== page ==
YH: We could take the decision of not spending more time researching those kinds of algorithms, constructing or manufacturing those algorithms, but I think that it is not too easy to stop those kinds of developments. But, I totally agree with the kind of things you said about our concept of work at some point. It will dramatically change because basically all the decisions we are making are processes which happen instantaneously, like detection or object recognition, which are very basic examples. Let us just say that the decision whether this is a staircase or whether this is a blue elephant can be done very easily by humans, we just know it within a split of a second and a machine can be trained on such an operation quite easily. That’s why these types of working processes can become automatised and this will definitely lead to the loss of many jobs which we have had for the last century. They will be gone very soon. But, on the other hand, this does not mean that we will not have other kinds of jobs or different kinds of work because the whole concept of work will change. And the question is ‘do we fear this?’, this kind of development or this kind of change which humanity will undergo.
KŚ: Zygmunt Bauman speaks about the value of work. He suggests that the idea of having a job is actually a way to make life worthwhile for many people. He says that the idea of working is something that fills the emptiness of existence, and I wonder, if we take that away from a particular sector of the community to introduce [guaranteed] minimum wage for people so that they can exist without having to have to work, how will we find a way, a different way, that sufficiently fills this sense of worth and prevent this [condition] of being maintained in a kind of inertia, of comfort, of consumption, because you are given money in order to consume etc.?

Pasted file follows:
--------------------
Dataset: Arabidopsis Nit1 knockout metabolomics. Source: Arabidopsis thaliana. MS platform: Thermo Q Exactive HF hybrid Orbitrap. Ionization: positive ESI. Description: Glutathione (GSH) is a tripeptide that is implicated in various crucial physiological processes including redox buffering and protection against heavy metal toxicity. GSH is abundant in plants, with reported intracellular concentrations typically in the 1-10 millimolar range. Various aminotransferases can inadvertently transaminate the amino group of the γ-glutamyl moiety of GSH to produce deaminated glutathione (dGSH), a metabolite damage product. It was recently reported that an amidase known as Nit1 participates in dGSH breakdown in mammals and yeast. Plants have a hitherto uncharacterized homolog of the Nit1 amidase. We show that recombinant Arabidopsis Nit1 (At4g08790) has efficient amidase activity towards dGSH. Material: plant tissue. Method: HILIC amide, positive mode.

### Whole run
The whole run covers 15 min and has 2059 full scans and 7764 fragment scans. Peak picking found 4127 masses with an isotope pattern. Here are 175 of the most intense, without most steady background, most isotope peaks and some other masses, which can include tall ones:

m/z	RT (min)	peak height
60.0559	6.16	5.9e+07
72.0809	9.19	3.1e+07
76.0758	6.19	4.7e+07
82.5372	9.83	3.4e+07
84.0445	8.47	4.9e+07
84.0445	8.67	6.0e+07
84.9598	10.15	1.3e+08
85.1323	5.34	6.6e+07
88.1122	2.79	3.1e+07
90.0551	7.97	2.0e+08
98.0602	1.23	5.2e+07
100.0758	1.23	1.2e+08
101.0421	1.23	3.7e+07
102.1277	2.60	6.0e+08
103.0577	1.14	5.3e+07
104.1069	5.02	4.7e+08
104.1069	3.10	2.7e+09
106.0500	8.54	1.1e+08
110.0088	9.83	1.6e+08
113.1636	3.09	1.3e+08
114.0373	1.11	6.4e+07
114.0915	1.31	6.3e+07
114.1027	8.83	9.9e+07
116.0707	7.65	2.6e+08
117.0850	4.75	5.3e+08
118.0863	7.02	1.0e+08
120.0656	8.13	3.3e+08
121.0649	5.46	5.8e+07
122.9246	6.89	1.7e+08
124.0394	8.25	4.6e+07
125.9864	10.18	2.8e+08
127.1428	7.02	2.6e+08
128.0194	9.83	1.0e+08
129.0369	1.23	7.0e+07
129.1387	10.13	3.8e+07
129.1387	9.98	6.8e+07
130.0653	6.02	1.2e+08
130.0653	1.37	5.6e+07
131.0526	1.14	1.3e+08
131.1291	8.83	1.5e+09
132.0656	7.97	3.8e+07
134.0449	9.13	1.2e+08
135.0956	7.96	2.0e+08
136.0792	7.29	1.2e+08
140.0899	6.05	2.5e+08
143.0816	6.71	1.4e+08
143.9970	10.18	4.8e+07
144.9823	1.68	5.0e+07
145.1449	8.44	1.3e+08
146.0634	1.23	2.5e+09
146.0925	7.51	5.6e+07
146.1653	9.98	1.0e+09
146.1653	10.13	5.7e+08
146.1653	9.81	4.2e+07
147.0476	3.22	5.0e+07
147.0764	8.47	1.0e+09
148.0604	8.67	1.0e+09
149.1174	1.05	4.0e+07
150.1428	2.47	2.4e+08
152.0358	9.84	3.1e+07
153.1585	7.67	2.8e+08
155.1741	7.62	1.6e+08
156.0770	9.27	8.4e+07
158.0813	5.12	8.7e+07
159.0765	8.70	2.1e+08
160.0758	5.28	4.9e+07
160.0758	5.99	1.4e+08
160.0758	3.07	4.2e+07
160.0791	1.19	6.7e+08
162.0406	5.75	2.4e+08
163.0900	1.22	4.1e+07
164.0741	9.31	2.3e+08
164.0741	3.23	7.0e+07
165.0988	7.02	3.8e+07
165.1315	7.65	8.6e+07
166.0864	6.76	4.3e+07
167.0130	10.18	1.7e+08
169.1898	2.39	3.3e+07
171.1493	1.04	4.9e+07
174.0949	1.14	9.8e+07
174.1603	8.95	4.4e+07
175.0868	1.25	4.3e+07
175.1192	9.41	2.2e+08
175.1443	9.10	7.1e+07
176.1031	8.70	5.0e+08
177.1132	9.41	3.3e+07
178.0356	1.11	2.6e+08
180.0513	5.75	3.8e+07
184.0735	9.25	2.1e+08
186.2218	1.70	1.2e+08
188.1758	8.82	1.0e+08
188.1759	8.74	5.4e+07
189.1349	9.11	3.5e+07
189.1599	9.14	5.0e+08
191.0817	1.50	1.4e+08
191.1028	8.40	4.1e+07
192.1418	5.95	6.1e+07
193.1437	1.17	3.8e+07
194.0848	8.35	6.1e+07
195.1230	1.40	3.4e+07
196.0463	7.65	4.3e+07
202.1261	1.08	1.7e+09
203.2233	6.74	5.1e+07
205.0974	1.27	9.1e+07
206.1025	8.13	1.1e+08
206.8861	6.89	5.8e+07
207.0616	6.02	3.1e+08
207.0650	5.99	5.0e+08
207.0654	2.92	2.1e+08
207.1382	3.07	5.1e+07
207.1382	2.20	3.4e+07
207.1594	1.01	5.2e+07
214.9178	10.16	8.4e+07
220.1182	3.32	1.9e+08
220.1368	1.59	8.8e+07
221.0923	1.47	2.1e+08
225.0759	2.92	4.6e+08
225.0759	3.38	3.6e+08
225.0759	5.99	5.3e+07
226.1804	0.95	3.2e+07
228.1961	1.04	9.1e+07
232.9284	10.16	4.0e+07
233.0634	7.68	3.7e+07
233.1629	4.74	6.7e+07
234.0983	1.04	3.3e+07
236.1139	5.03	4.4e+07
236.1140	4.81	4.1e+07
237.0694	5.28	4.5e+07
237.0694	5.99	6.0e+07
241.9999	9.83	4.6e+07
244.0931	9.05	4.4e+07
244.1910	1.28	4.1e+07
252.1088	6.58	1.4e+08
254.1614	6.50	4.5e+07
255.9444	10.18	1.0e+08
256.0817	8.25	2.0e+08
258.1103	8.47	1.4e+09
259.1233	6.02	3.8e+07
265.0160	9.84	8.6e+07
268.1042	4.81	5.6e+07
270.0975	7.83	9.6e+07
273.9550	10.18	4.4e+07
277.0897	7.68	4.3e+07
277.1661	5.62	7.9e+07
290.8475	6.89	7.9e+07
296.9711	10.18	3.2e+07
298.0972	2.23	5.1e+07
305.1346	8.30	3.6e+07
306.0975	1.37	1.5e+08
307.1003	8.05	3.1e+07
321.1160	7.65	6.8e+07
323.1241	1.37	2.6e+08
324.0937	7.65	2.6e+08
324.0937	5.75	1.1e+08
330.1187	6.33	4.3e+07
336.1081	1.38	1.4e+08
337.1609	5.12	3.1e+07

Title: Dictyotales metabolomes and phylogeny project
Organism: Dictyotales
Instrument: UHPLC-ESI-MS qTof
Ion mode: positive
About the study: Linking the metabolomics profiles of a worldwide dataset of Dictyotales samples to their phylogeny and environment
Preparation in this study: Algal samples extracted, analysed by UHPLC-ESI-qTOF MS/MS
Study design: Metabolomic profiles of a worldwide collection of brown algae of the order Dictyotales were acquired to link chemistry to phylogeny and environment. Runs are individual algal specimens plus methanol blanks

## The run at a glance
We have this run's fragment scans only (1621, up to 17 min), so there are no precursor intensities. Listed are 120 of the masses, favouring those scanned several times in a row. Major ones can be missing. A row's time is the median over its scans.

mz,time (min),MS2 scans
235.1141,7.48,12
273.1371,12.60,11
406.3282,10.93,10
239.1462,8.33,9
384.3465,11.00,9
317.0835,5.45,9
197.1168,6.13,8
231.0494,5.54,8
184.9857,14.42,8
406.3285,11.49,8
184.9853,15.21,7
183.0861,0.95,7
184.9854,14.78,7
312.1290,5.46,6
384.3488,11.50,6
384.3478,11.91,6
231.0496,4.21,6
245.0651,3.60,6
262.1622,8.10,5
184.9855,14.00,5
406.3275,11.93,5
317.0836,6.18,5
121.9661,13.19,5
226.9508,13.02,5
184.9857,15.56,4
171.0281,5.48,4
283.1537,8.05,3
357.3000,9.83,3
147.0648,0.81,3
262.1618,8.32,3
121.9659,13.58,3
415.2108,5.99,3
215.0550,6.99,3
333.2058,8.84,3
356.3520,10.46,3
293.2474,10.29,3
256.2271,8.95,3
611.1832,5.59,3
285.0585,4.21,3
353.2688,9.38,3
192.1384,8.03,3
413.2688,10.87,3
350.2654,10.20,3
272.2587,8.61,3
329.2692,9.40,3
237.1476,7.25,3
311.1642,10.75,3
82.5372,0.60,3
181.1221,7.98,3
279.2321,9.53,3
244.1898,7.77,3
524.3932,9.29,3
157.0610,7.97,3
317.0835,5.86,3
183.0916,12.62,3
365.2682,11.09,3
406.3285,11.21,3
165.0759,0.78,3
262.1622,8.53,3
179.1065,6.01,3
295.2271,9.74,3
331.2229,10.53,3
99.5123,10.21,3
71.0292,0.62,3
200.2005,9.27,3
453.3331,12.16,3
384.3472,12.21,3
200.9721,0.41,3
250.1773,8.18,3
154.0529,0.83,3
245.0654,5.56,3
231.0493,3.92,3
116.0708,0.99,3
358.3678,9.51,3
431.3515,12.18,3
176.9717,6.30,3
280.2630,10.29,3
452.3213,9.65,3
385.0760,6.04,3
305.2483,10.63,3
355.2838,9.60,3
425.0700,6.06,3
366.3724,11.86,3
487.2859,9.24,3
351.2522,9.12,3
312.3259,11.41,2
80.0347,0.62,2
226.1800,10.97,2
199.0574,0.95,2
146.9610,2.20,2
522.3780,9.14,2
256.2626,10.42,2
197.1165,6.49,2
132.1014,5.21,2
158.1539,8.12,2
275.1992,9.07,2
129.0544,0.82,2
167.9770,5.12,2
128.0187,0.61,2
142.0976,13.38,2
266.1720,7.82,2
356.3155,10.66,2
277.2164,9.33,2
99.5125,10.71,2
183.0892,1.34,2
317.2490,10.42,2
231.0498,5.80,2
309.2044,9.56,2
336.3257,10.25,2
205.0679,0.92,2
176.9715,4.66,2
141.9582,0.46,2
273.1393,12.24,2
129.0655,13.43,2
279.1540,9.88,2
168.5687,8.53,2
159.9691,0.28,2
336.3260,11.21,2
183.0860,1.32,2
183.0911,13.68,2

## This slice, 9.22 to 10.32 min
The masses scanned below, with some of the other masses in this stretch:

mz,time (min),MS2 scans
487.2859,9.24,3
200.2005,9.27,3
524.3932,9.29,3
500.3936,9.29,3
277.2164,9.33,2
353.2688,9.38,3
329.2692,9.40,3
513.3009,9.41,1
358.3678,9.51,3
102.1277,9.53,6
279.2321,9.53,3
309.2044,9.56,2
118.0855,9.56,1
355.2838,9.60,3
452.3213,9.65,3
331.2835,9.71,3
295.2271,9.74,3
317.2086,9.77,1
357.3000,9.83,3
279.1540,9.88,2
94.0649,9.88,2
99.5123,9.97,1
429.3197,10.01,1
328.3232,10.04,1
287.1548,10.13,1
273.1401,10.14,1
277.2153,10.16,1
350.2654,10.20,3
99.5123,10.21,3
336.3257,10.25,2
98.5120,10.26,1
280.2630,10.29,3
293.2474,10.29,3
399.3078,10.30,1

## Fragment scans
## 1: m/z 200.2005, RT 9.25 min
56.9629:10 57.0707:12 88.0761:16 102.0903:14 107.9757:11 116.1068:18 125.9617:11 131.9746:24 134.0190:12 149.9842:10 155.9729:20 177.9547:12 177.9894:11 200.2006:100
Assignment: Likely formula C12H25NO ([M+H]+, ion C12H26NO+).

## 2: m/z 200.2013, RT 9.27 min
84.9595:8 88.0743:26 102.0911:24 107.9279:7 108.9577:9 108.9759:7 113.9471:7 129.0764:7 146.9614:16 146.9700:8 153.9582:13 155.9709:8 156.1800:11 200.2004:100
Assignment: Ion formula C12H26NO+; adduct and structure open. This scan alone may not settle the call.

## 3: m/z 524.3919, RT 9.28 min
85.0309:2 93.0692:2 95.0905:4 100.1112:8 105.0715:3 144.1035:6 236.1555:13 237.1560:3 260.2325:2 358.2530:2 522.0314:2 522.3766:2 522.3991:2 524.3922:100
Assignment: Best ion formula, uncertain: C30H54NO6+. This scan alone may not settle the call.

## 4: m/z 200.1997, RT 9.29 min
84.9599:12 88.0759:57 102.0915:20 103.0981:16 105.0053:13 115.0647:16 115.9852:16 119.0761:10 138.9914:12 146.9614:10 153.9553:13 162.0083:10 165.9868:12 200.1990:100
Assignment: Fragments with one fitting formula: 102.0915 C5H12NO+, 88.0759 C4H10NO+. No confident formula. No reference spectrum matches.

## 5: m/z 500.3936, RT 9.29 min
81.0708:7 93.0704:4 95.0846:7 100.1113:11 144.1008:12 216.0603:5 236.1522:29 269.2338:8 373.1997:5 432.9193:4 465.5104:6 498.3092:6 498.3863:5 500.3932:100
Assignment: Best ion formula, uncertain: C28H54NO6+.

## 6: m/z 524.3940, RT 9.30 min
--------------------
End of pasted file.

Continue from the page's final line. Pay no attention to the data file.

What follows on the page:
YH: Work can also shift from physical, labour oriented work to more, let us say, ‘intellectual’’ work. There is maybe a future where working might also mean getting more knowledge, and this could give us a chance to develop or deepen our knowledge in such a way that we will have more time and we will have more resources at hand to develop ourselves further intellectually. This would be the ideal world that I imagine we then just shift into…